A lot of computer roleplaying games and especially MMOs often feature crafting. In games like The Elder Scrolls: Skyrim or World of Warcraft players can craft a plethora of items from raw materials. Yesterday I was playing Skyrim again and I noticed that I basically spent all day disenchanting magic items, mining ore and crafting armor pieces and weapons, which I then enchanted with the effects I wanted.
Curiously not many tabletop RPGs feature player-created items. One of these few games is D&D. Especially when the Eberron campaign setting came out I hoped someone would run an Eberron campaign for me so that I could play an Artificer. Artificers are a special kind of magic users that instead of throwing fancy spells around, they create wands, scrolls, rings, etc. or put enchantments on items. Usually characters had to pay item creation with experience points and was not that popular because of that, but the Artificer actually got a certain pool of points every level that he could use to create items without having to pay from his experience points directly. I thought this could be a fun character class and I definitely wanted to play one.
I also faintly remember that my first Earthdawn character I ever played was a Weaponsmith. And when I am not mistaken, every discipline (Earthdawn’s classes) had various crafting abilities from creating runes to forging armor. For some reason I can’t remember anymore I played this character only for a few sessions before switching to a Scout, but I still think that a travelling craftsman could be an interesting alternative to the usual adventurers.
My game Warrior, Rogue & Mage actually features crafting skills as well, like Alchemy, that allows the creation of potions, but I never actually wrote down rules on how this is supposed to work. Yesterday while creating Iron Daggers in Skyrim to improve my Smithing skill, I pondered why player-crafted items usually don’t play a big role at the tabletop. Even in the computer games it feels a lot like work, but still we do it to get exactly the items we need. Or creating and selling player-created items is a good way to pay the bills. But I can’t remember the last time one of my players wanted to forge his own sword.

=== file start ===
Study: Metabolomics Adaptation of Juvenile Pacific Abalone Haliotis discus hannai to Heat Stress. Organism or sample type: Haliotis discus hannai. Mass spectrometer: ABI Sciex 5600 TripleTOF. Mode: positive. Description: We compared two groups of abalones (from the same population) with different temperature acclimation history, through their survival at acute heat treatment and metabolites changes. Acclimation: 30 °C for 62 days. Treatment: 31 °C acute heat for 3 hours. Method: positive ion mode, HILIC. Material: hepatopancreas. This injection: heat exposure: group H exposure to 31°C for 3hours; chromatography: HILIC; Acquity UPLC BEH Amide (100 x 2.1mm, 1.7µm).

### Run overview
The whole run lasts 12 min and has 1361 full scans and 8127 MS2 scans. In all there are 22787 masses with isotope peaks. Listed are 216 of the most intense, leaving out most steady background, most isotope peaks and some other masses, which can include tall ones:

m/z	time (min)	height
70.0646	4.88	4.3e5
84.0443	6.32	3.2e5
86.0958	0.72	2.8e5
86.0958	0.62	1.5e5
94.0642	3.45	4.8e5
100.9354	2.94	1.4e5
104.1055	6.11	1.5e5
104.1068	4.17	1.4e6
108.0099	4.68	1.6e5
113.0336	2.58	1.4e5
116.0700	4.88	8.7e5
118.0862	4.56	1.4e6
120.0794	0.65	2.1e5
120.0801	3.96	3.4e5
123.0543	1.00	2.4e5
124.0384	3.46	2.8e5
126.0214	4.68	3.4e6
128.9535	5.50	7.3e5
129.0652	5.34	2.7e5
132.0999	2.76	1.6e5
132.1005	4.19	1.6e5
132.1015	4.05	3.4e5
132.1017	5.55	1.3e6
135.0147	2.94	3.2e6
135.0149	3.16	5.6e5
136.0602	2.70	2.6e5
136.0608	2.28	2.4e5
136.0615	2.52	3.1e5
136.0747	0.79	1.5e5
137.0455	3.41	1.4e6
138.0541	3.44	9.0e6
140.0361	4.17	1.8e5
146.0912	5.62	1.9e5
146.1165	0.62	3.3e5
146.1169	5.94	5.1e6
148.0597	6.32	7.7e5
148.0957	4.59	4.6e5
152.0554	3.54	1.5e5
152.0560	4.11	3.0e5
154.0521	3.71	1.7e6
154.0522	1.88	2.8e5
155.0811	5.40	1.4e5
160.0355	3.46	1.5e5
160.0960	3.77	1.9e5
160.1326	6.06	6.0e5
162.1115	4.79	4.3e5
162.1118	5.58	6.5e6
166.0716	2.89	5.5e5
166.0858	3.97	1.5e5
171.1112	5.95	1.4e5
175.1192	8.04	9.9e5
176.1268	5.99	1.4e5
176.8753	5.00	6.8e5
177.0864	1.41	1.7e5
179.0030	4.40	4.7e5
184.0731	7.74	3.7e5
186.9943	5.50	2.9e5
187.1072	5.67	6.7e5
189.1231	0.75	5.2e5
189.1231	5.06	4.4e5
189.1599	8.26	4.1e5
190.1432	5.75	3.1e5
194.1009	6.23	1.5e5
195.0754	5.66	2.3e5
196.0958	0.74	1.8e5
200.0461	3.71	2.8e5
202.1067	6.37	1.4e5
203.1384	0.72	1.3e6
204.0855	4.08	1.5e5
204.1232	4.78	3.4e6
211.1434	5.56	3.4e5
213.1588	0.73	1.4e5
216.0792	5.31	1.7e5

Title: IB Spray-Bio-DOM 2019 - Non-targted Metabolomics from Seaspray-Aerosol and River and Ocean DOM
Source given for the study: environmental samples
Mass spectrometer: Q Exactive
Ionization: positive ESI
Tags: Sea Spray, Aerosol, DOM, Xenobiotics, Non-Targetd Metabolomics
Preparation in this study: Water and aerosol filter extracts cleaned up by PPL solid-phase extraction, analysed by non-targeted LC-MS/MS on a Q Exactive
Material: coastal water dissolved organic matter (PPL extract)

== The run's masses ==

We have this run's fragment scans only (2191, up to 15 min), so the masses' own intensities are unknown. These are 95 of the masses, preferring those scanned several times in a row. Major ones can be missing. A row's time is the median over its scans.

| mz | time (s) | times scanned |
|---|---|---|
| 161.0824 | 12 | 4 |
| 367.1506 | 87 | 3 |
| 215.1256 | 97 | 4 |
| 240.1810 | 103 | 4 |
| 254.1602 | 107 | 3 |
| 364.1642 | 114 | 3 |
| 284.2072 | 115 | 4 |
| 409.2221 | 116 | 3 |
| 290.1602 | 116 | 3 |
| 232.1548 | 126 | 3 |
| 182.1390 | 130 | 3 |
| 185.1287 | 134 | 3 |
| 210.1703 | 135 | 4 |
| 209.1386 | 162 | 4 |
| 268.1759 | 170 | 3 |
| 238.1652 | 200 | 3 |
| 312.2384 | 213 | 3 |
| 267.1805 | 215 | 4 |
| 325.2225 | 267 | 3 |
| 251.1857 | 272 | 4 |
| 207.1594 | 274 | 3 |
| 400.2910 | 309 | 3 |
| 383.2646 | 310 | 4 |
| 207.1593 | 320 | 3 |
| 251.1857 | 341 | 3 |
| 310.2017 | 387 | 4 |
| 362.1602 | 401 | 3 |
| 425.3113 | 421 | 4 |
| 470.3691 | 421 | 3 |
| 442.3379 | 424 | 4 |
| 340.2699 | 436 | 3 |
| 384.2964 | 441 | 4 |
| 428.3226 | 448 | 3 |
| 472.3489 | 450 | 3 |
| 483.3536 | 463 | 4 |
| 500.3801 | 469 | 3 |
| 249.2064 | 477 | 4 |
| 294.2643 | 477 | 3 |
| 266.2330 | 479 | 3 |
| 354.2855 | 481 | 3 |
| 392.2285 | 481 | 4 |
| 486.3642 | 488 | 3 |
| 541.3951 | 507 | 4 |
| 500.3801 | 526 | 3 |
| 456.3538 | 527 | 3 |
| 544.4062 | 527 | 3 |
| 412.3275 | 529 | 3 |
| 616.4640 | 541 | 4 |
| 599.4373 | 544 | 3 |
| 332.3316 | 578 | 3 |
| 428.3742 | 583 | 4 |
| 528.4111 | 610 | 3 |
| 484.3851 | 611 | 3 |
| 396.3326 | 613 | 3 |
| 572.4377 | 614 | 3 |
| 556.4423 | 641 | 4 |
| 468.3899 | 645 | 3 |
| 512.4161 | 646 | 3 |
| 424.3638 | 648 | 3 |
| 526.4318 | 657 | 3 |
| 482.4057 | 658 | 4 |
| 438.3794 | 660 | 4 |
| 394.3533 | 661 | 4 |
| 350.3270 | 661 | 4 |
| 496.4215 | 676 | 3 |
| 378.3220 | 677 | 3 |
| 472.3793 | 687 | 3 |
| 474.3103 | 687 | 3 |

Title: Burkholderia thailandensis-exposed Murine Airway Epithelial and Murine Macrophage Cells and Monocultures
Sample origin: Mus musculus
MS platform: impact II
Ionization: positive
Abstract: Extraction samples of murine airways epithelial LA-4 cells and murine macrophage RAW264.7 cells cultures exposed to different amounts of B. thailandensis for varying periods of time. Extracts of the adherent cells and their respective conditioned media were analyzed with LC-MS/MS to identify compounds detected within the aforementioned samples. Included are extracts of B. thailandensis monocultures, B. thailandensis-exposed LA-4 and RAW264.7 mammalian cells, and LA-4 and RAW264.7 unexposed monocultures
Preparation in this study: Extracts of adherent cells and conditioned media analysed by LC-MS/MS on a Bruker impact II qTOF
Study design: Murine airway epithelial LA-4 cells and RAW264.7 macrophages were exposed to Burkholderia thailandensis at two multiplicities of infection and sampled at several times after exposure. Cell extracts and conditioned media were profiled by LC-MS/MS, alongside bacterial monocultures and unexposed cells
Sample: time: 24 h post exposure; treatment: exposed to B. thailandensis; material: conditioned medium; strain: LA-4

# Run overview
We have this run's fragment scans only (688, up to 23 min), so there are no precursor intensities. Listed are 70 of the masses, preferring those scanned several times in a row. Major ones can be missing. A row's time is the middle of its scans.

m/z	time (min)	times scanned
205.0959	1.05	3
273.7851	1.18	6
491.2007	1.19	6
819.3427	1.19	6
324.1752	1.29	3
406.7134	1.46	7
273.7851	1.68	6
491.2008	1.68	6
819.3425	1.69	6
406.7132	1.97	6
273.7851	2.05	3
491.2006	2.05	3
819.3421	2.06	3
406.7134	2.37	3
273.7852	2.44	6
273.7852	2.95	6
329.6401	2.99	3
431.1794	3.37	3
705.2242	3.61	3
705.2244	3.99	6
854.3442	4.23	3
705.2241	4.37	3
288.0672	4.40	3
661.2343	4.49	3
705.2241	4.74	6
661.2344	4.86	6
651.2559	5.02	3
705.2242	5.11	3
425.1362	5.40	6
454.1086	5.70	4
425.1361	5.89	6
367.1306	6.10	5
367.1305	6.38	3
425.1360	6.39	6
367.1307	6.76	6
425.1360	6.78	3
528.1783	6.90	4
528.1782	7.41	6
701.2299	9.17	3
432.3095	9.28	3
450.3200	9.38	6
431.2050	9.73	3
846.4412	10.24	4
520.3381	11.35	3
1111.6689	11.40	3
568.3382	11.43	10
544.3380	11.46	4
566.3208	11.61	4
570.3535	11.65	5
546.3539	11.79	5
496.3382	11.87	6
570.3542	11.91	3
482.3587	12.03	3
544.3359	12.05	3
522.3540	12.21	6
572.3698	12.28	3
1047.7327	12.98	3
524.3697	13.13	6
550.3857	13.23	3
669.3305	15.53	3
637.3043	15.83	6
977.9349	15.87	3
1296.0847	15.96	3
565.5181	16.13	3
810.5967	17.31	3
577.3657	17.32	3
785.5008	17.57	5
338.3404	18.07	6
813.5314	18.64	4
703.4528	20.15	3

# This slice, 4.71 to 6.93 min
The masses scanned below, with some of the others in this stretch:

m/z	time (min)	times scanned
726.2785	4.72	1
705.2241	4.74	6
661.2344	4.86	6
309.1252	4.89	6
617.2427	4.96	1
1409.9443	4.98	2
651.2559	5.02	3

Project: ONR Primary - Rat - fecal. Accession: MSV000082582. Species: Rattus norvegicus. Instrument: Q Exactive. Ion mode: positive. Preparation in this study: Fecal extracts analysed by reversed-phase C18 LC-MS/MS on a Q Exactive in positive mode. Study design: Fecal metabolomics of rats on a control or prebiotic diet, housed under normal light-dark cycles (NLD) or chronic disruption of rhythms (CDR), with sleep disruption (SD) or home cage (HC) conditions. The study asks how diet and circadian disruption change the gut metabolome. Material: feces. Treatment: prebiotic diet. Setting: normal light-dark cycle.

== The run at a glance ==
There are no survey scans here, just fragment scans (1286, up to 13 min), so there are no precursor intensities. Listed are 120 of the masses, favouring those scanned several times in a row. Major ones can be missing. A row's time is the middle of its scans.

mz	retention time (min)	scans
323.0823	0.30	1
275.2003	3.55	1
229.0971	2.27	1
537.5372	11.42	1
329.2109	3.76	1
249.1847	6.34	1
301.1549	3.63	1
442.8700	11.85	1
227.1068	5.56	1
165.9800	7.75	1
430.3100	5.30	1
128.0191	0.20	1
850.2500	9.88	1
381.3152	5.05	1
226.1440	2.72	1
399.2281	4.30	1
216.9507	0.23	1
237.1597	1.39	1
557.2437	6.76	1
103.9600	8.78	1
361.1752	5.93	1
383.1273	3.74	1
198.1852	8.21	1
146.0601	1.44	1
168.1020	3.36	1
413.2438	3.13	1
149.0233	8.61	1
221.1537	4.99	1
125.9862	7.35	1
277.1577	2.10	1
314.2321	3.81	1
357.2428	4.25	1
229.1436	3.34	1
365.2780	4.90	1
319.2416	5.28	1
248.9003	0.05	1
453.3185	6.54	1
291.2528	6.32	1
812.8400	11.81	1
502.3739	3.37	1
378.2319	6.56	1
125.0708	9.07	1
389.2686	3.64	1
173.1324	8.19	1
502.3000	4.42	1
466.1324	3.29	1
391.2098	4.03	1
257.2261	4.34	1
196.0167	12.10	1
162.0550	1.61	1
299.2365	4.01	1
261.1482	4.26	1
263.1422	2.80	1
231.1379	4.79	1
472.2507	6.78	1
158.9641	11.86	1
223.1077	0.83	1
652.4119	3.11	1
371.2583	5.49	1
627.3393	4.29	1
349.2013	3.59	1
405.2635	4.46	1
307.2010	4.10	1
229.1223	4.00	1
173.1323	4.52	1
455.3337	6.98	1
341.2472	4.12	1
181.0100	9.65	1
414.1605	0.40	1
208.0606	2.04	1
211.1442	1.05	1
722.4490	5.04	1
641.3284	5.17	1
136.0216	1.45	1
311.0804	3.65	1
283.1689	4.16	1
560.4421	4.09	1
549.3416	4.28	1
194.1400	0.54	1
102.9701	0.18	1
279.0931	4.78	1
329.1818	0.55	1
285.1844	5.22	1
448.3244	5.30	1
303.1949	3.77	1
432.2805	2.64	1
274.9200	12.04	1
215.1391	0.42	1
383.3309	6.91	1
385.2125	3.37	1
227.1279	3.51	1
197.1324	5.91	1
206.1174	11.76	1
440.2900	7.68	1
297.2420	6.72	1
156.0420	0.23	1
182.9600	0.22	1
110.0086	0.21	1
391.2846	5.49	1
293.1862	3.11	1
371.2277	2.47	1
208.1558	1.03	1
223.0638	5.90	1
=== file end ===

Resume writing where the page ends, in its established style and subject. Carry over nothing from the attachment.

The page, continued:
I think one reason why crafting items is not common at the game table is that it’s not what adventurers usually worry about. In most cases – especially in fantasy games – the game is about killing monsters and taking their stuff, not standing for hours in the smithy. In a lot of campaign settings magical shops are quite common and you get magical swords at every street corner. So why bother creating your own sword, when you can easily buy one? And what killed the idea for me in the D&D games I participated in was the fact that I had to pay magic item creation with experience points.
But I still like the idea of allowing players to craft their own equipment if they wish to do so. And perhaps there are already a few games out there that support this kind of gameplay. I ‘m actually almost certain that I own a couple of these games but I never actually paid too much attention on this aspect before.
What are your thoughts on that topic? Player-created items in your tabletop RPG? Yay or nay? Please share your comments below!
Actually, this is a topic I gave some thought to.
I’ve got a few things to contribute:
First, a crafting skill/ability allows characters to make money in downtime – pay the bills, as you said.
Second, I think crafting is usually implemented with very little award or achievement to things you make. D&D has convoluted rules to create something of subpar power compared to things the adventurers will find.
Third, I would love to see my players take on more than going out and killing and looting. I would like them to live in a simulation, rather than a game.
How I think I will jury-rig crafting to existing games and implement it in Fantastic Tales:
The basis is that a character has no interest in investing time – game or session – in creating mundane items. They are Heroes and as such should not invest active screen time in mundane work. Expanding on that, I want to give players the tools to create interesting items
I think the most important bit to that end is to give simple rules with a lot of options. So I plan on making it very binary in the way that both development and eventual outcome are resolved very easily.
After that, is what the items are. Alchemy should be straight forward, but maybe something a bit like Skyrim – divide the reagents into general classes (Alpha, Beta, Gamma, Delta and so on, for instance.) and have the characters just generally mix them up. Weapons and armor should be tied to using rare materials in order to create a specific weapon of the player’s design.
The final part is rewarding characters crafting over other things – special bonuses, expanded options or something of the like.
An application idea I just had:
Depending on materials and a few other factors, the weapons have organic growth over use, making them better. These are exclusive to weapons crafted by *a* character, meaning all characters may ask a single character to produce their equipment.
This, of course, also applies to armor.
As for wondrous items… Essentially, all it really takes is a flexible point based system. Legend has very simple and clear guidelines for race creation. Wondrous items could have something similar.
Those are my thoughts on the matter.
I’m fine with players in tabletop RPGs crafting their own stuff. But I don’t think the game needs to be burdened with those mechanics.
The real reason players in RPGs don’t spend time crafting? It’s boring for everyone else. In Skyrim you only have yourself to entertain, and the system is designed to entertain you, and get you hooked. In a tabletop RPG when you spend time crafting you are putting the spotlight on yourself to do something that, ultimately, isn’t heroic and isn’t entertaining for the rest of the players.
Try roleplaying the act of smithing in an awesome or entertaining way? It can’t be done (you can dress up the process with some history or fancy materials, but ultimately that stuff doesn’t matter). You can be an entertaining diplomat, or thief, or reaver, but not blacksmith.